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Parties divide over IRS scandal fallout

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Democratic lawmakers on the Senate Finance Committee said Tuesday the IRS, while engaging in "unacceptable" targeting of conservative groups, may have been set up for failure by campaign finance law ambiguities that allowed tax-exempt groups to engage in partisan politics without disclosing their donors.

In the Senate's first hearing on revelations that the tax agency had targeted tea party and other conservative groups for special scrutiny, Democrats focused largely on the foggy environment that led to the scandal, while minority Republican members of the panel excoriated senior IRS officials for failing to stop specialists in Cincinnati from burdening tea party groups and others with excessive requests for information.

Applicants who were singled out by specialists in the Cincinnati field office from early 2010 to May 2012 had filed for tax-exempt status under a portion of the tax code that limits their political activities as a "social welfare" groups, according to an audit from the Treasury's Inspector General for Tax Administration.

The designation, however, allowed the so-called 501(c)(4) to shield the identities of people who funded their operations.

"Clearly, a Mack truck is being driven through the 501(c)(4) loophole," Committee Chairman Max Baucus, Montana Democrat, said, noting he asked the IRS to look into the issue in late 2010.

The well-attended hearing provided former IRS Commissioner Douglas Shulman his first opportunity to testify about the scandal that mostly unfolded during his time at the helm of the agency.

Mr. Shulman said he was not personally responsible for the crux of the scandal — establishing inappropriate criteria that prompted specialists in the tax-exempt organization division to "be on the lookout" for tea party groups and others as of July 2010.

"With that said, this happened on my watch," he told the committee, "and I very much regret that it happened on my watch."

"I don't think that qualifies as an apology," Senate Minority Whip John Cornyn, Texas Republican, said.

Mr. Shulman also said he did not know about attempts by more senior IRS officials to correct the issue in the summer of 2011, directing the tax-exempt status division in Cincinnati to broaden their criteria for scrutiny.

"If you don't know it, [it] sounds like someone wasn't doing his job," Mr. Baucus told the George W. Bush appointee, who left the agency six months ago.

Taking a broader view, committee Democrats said the situation raises questions about whether the IRS has the resources it needs to vet thousands of applications for tax-exempt status that may be skirting the limits of campaign finance law.

Sen. Ron Wyden, Oregon Democrat, said he would like the revenue agency and the Federal Elections Commission to come up with rules to guide tax-exempt groups that delve into electoral politics.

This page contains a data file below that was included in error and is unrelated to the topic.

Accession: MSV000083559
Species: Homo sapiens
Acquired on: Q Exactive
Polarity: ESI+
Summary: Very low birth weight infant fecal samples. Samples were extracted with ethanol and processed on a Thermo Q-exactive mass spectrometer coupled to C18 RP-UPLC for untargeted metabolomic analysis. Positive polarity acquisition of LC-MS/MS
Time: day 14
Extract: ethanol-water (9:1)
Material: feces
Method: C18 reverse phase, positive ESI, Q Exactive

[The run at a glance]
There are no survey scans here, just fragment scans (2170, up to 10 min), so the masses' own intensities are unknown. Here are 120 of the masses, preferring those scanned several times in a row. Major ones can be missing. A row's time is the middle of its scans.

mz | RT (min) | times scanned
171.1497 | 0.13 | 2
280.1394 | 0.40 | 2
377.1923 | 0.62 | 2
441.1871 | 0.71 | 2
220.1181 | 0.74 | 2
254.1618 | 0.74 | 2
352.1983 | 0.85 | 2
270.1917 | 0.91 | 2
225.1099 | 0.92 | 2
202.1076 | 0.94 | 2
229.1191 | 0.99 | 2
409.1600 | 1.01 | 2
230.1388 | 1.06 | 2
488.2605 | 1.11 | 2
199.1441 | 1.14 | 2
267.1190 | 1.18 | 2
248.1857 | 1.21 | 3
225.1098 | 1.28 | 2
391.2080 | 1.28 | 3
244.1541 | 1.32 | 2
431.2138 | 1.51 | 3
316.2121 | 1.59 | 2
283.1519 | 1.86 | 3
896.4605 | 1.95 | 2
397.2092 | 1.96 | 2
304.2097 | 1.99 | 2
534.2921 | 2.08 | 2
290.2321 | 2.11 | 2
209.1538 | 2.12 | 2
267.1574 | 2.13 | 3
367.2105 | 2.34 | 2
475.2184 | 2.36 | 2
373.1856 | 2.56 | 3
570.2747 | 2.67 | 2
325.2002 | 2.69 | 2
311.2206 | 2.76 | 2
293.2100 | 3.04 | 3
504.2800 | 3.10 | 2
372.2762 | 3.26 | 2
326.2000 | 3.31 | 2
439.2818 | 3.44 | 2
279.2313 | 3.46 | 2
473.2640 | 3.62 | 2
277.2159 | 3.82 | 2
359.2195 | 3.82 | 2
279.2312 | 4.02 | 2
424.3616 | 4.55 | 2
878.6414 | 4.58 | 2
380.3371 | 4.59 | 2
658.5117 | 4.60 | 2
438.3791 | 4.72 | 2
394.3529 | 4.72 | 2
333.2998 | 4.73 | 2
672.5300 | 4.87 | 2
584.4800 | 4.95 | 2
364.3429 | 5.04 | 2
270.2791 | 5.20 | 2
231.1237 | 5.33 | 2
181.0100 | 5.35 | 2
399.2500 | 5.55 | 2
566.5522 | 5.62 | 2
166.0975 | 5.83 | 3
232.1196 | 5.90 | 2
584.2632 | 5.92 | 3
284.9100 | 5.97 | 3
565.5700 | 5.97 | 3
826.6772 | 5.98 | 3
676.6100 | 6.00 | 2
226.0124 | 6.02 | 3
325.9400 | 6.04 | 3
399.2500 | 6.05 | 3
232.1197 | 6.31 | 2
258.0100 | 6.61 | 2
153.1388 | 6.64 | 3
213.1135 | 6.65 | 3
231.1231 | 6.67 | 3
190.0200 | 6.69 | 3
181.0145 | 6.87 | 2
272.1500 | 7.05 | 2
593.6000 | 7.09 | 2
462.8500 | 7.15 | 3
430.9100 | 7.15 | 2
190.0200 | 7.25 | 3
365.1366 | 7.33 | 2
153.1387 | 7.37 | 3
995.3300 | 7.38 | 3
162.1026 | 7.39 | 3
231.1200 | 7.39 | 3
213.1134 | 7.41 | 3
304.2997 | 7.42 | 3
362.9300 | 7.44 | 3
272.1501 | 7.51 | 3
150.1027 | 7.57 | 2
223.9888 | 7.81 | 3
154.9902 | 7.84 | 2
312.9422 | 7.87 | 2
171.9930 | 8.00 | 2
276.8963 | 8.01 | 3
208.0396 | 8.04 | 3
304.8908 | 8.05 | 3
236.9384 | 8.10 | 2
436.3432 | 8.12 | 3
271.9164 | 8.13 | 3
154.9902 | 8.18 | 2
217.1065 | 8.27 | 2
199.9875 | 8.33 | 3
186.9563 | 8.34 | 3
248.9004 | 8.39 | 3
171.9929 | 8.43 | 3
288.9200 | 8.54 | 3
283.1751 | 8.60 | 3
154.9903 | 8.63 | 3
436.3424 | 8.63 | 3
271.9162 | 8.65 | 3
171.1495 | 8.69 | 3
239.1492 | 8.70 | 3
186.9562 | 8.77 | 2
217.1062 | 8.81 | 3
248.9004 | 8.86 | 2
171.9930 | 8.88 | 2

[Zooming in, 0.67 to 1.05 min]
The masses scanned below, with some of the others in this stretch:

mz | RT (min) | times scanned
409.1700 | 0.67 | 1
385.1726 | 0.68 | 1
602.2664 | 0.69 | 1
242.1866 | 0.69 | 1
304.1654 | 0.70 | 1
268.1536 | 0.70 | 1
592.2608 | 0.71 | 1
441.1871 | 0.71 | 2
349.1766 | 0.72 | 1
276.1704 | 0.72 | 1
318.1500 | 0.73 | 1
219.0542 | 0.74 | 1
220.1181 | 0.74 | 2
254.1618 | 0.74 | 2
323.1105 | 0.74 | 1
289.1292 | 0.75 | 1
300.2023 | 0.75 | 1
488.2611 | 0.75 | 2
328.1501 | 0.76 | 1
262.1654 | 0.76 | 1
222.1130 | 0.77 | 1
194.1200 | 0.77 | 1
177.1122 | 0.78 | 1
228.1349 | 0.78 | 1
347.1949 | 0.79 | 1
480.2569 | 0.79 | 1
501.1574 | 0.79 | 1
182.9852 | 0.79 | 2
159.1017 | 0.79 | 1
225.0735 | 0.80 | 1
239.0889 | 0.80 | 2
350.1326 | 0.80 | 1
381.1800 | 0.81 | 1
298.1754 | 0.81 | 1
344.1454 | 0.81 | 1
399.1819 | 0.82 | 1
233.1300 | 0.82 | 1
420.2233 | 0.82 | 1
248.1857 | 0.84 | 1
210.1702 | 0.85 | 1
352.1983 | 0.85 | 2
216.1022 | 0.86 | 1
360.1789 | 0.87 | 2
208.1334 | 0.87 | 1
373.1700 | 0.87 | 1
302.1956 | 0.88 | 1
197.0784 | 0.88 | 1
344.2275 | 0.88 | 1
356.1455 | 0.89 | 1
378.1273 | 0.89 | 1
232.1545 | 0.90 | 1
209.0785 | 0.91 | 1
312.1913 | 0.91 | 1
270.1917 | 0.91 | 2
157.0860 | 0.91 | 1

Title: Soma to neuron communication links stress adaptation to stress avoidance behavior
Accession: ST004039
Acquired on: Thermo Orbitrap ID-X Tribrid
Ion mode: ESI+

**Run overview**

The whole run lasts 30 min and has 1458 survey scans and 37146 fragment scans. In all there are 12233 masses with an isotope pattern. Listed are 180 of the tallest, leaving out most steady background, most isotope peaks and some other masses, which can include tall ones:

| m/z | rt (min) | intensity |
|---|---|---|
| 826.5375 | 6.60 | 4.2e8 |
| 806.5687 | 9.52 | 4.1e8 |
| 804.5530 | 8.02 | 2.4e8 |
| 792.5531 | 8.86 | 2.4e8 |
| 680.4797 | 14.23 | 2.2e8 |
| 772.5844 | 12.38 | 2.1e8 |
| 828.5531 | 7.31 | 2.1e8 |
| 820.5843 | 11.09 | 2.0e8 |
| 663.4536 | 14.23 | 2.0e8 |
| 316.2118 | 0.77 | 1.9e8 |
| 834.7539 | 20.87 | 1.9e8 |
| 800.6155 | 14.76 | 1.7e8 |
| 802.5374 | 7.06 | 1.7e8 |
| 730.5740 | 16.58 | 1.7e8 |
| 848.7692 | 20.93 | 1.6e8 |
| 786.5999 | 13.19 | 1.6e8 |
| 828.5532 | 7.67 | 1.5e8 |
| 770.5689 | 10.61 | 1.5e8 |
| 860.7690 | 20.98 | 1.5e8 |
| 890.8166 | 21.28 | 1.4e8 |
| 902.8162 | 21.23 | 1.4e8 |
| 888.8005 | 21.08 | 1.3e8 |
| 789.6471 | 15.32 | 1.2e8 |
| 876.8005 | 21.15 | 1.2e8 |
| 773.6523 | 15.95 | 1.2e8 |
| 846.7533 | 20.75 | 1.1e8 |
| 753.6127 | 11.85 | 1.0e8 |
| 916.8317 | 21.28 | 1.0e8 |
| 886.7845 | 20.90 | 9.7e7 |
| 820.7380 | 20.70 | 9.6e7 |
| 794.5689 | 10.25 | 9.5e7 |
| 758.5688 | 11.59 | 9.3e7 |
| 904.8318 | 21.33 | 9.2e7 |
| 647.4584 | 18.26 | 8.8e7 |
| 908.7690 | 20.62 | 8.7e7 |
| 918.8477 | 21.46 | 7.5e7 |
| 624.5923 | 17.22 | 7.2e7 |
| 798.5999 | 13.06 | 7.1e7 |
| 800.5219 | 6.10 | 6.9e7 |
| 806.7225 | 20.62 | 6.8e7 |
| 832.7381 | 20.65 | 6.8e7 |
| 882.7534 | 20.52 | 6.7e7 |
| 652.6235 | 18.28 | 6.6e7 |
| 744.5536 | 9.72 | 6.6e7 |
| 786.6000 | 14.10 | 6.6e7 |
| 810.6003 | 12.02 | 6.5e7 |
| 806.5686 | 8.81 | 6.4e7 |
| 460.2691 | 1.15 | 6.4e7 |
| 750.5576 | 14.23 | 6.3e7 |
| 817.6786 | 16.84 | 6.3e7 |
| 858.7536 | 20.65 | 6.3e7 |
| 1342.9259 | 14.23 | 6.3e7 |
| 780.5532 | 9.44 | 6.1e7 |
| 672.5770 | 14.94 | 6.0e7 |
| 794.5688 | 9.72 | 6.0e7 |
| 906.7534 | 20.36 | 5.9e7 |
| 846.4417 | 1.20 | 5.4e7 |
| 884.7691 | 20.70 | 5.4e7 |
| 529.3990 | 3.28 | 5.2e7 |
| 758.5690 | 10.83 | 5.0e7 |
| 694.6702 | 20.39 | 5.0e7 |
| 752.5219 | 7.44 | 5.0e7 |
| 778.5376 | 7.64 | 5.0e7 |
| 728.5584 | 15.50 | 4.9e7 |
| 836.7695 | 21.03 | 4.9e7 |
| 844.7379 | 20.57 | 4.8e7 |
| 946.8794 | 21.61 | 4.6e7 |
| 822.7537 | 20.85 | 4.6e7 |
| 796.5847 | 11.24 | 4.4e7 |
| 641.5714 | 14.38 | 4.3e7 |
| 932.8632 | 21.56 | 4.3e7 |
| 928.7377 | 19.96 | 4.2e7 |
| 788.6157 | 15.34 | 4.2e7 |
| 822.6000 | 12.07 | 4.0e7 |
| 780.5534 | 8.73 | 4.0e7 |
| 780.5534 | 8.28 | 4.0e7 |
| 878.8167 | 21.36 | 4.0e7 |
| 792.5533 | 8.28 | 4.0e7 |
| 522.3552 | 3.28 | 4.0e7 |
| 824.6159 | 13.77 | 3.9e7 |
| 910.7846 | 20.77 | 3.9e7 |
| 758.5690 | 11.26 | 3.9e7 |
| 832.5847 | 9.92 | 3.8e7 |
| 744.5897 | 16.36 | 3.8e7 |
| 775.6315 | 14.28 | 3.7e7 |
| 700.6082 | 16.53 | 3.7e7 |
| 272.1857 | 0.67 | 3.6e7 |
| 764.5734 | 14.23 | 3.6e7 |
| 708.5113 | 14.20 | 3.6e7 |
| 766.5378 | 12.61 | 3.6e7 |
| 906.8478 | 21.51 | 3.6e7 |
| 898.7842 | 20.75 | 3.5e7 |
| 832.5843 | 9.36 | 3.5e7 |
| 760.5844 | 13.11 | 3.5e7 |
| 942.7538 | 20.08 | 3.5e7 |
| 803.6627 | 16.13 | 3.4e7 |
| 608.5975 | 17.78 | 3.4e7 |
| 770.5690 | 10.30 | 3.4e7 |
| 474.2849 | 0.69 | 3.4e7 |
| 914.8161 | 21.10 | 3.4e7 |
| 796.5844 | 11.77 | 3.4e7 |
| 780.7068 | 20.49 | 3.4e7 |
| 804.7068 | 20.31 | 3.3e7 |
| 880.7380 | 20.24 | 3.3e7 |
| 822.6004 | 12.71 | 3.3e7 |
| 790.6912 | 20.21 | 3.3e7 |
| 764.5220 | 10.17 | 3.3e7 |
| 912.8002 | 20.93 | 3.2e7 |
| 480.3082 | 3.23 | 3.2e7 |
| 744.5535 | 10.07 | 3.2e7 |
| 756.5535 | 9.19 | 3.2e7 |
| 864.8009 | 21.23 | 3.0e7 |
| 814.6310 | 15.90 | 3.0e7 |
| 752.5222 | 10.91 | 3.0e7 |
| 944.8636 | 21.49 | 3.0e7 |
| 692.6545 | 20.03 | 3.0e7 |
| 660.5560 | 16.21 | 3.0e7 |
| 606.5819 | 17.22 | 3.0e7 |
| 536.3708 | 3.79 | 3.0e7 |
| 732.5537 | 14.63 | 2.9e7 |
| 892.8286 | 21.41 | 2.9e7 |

In their rounds of questioning, Republican lawmakers made it clear that their investigation of the scandal has just begun.

Utah Sen. Orrin G. Hatch, the finance panel's ranking Republican, accused top-ranking IRS officials both past and present of failing to let Congress know about the problem while it was going on.

"Why did you mislead me and my colleagues?" Mr. Hatch said.

Acting IRS Commissioner Steven Miller, who has been forced to resign, said he never lied to the Senate.

But Mr. Miller did apologize more than once, adding onto his tour of contrition on Capitol Hill after an appearance on Friday before the House Committee on Ways and Means.

Yet he reiterated his belief that officials in the Cincinnati suffered from a lack of guidance and oversight — not political animus against conservatives.

Sen. Mike Crapo, Idaho Republican, said he does not buy that explanation.

"I think it is almost beyond belief," he said, that officials had nonpartisan reasons for scrutinizing conservative organizations.

He noted the inspector general had to rely on the word of people implicated in the scandal, and they weren't under oath when they provided information for the audit.

The turmoil surrounding the IRS broke on Friday, when Lois Lerner, director of exempt organizations for the Internal Revenue Service, apologized for the extra scrutiny during an event with the American Bar Association.

Mr. Miller said the question-and-answer that led to the apology was arranged ahead of time and was intended to get out in front of the story, since the inspector general had finished his report.

Mr. Obama's spokesman, Jay Carney, said Monday that White House counsel Kathryn Ruemmler learned of audit last month, but had limited detail and kept Mr. Obama out of the loop to insulate him from the investigation.

According to the inspector general's report: In early 2010, specialists in the Cincinnati field office began to search for applications with terms such as "tea party" or "patriot" in their names. By July of that year, the unit's manager asked the specialists to "be on the lookout" for tea party cases.

Ms. Lerner ordered the Cincinnati field office in July 2011 to change its criteria to "political, lobbying or advocacy" when deciding which 501(c)(4) applications to flag.

But specialists, viewing her instructions as too broad, again started to use policy-based criteria in January 2012.

Republican lawmakers raised questions about reports of intense and laborious scrutiny of conservative groups seeking tax-exempt status, which prompted the audit. The IRS changed its criteria once more in May 2012 to bring it in line with Treasury Department regulations.

The inspector general concluded the specialists were not motivated by politics, but used inappropriate criteria because of lax oversight.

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